One day when my oldest was just learning to walk, we went to a barbecue at a friend’s house. As soon as we arrived, I put Lilliana on the grass and she took off to explore. As she approached the stone steps at the tier that separated the upper and lower parts of the yard, the first-time-parent in me decided to hurry over and help her down the steps. On the first step down, I landed poorly and sprained my ankle. I managed to bounce down the remaining couple of steps on my good foot before falling with a firm thud. I finished my acrobatics by rolling onto my side and Lilliana rolled out of my arms into the grass. She promptly sat up and with a smile on her face said, “Again Dada !”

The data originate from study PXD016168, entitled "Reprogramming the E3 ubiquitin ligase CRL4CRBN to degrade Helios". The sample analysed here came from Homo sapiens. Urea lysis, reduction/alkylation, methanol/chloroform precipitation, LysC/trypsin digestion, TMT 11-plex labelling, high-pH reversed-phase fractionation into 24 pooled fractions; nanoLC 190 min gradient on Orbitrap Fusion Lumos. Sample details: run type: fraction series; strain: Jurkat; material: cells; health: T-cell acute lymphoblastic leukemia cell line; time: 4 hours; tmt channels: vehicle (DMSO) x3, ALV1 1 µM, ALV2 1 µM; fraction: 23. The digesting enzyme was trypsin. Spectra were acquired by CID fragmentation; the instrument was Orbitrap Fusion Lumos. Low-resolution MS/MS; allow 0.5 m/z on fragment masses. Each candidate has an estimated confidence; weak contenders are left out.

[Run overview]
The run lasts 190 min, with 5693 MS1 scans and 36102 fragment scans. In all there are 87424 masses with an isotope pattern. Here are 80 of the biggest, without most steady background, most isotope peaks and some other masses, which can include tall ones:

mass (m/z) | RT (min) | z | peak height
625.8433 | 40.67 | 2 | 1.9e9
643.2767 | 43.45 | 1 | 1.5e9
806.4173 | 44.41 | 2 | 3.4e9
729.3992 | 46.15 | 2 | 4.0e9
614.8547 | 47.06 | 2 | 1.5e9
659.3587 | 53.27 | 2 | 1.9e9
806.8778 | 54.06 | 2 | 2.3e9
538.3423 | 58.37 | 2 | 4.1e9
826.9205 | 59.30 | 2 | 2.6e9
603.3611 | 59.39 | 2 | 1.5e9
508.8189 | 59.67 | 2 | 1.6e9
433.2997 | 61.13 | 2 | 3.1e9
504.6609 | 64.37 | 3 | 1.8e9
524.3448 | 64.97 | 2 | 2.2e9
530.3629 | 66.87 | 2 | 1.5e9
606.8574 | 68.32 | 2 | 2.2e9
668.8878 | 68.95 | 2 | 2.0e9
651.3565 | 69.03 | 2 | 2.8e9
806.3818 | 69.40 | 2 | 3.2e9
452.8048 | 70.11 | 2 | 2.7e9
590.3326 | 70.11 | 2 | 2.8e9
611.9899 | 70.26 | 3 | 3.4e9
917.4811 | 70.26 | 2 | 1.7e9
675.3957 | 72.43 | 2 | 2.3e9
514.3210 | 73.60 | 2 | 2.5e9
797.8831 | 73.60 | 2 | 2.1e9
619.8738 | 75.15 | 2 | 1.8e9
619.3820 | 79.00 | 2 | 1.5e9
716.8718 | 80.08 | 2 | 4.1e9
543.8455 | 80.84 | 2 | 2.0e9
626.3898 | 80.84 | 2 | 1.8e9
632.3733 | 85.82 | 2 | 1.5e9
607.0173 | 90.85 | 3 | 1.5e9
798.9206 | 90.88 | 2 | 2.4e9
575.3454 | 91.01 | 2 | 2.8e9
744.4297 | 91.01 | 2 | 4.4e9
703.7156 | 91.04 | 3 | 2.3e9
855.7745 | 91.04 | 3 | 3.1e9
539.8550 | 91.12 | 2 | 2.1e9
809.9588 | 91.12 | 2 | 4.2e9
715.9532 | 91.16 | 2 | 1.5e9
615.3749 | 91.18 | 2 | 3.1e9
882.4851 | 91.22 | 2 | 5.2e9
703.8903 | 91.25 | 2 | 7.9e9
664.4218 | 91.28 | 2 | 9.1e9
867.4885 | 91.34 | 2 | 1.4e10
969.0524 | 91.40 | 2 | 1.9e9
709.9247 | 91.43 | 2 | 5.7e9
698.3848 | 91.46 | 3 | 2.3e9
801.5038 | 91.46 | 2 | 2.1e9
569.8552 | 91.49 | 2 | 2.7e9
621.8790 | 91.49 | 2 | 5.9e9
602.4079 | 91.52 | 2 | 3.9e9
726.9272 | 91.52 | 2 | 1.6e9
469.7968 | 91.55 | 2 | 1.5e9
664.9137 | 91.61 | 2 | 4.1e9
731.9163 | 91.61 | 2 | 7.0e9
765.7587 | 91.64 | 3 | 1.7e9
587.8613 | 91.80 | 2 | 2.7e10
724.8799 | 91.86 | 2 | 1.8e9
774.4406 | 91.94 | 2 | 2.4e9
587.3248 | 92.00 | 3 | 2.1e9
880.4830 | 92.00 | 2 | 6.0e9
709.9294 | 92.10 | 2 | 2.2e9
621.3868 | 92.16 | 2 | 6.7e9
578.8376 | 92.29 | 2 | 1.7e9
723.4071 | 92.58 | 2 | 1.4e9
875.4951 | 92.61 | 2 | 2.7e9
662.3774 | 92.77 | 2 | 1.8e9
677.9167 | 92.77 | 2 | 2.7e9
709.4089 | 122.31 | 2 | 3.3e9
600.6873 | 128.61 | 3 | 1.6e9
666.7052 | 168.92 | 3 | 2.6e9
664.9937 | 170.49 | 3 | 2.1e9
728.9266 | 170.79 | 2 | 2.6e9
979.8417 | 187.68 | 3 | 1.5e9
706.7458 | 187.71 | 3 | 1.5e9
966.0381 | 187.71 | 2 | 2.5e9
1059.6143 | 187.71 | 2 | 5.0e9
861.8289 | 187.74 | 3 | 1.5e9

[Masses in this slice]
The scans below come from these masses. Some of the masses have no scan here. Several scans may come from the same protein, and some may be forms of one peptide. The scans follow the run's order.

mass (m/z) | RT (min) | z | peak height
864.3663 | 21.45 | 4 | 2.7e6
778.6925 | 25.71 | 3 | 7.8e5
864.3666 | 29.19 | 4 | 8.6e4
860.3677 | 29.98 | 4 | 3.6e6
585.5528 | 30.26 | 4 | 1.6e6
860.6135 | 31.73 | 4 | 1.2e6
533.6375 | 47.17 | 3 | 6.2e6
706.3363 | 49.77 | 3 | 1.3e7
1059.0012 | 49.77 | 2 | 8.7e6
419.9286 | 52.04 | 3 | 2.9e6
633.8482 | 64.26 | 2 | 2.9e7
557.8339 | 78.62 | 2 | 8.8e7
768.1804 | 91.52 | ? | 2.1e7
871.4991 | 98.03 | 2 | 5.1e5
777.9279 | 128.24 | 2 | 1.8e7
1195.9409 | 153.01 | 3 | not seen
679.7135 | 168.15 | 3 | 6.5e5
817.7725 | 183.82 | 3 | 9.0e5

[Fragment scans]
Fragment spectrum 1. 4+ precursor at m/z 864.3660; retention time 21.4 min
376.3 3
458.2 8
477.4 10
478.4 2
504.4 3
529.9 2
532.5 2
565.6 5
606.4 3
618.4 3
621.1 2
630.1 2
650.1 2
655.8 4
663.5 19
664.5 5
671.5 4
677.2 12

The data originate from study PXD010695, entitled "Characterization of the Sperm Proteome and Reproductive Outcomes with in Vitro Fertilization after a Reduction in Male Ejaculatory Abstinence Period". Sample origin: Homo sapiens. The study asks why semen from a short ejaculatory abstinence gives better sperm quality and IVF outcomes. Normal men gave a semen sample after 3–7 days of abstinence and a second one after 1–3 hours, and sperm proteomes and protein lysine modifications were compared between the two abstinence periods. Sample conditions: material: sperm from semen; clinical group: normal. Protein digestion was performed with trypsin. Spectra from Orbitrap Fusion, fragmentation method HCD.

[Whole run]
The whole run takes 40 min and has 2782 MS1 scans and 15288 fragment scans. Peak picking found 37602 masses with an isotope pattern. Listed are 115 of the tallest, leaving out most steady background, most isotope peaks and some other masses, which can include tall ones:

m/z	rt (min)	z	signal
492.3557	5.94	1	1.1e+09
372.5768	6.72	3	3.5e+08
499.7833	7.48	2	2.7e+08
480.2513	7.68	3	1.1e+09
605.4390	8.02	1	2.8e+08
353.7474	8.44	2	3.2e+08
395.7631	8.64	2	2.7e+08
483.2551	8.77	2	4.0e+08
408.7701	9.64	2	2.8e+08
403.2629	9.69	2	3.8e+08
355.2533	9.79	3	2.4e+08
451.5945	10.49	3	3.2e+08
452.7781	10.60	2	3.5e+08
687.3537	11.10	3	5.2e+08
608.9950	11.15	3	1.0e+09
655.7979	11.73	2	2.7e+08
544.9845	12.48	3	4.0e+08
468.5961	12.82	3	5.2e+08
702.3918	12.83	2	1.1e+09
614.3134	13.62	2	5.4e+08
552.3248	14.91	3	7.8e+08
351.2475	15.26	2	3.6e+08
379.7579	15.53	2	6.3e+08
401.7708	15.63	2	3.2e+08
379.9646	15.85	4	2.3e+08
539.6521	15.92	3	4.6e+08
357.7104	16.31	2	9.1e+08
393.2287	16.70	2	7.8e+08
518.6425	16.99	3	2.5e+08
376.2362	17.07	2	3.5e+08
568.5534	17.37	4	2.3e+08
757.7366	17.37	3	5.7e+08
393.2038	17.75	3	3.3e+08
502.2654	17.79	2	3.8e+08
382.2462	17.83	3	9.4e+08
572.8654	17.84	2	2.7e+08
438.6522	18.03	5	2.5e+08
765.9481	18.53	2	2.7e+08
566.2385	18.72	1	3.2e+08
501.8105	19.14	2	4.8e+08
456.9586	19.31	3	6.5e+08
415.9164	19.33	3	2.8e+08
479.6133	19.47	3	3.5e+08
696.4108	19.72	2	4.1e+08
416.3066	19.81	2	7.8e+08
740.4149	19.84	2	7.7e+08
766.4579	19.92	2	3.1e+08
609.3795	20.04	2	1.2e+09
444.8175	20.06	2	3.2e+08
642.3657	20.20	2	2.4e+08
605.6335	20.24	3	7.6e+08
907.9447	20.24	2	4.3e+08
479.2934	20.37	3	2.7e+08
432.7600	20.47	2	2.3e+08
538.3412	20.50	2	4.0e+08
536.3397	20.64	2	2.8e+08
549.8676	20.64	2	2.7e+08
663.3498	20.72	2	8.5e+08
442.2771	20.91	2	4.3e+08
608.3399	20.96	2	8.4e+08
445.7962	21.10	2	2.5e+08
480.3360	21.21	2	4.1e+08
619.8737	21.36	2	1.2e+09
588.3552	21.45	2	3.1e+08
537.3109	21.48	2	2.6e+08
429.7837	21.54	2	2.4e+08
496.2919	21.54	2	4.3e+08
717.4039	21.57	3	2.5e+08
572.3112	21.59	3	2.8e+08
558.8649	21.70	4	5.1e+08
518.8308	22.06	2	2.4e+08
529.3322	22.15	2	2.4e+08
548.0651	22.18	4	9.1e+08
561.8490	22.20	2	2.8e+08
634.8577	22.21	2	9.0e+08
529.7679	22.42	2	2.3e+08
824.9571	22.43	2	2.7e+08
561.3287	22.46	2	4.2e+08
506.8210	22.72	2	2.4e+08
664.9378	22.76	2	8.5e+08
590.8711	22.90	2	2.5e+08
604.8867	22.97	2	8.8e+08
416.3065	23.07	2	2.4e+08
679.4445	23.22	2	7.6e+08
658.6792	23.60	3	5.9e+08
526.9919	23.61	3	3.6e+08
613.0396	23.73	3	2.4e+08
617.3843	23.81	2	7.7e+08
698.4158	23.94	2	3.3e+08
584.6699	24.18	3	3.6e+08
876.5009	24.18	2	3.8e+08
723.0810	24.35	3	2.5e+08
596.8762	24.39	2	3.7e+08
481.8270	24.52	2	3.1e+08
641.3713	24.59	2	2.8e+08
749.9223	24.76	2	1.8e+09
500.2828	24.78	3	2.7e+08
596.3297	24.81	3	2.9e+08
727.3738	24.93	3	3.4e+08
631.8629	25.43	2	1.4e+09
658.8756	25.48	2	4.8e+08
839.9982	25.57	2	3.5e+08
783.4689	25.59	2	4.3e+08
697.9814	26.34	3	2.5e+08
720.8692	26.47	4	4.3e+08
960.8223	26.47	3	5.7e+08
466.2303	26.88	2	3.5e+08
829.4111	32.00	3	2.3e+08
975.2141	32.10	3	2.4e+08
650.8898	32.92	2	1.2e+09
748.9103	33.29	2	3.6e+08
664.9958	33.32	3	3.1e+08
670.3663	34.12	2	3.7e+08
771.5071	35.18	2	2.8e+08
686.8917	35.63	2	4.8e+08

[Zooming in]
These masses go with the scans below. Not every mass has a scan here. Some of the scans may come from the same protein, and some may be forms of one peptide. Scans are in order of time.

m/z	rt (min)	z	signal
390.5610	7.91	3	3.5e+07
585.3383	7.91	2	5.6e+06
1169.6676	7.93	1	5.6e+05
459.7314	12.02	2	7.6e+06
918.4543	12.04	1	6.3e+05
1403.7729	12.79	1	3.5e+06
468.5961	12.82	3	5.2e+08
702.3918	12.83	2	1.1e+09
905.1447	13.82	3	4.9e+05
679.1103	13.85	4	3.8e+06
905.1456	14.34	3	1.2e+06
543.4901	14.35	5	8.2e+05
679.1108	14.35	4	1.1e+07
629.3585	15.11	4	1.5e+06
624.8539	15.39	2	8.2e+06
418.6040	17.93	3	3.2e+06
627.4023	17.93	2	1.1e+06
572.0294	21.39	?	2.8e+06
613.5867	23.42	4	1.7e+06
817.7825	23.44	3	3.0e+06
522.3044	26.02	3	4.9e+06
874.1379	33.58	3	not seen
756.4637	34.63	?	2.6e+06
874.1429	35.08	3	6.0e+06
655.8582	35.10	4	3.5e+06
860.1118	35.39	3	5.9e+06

That would have been such a sweet way to end this story had not her squeals of joy been interrupted by my screams of pain. My wife and many of her friends at the party are physicians and they put me in chair, propped up my leg, iced my ankle, and handed me a beer (the last one isn’t medical, but it is medicinal).
The next morning happened to be Father’s Day and we spent it in the urgent care where I was fitted with an air cast and crutches. It is exactly at this point in time that my daughter decides she knows not only how to walk, but how to run, and I spent the next couple of weeks hobbling, hopping, and cursing at her down the sidewalk trying to keep up on my crutches. Even so, whenever I caught up to her, I could reflect on what a perfect Father’s Day gift I had received in knowing that I sprained my ankle, fell down the steps, and my instincts kicked in to keep my baby safe in my arms the whole time.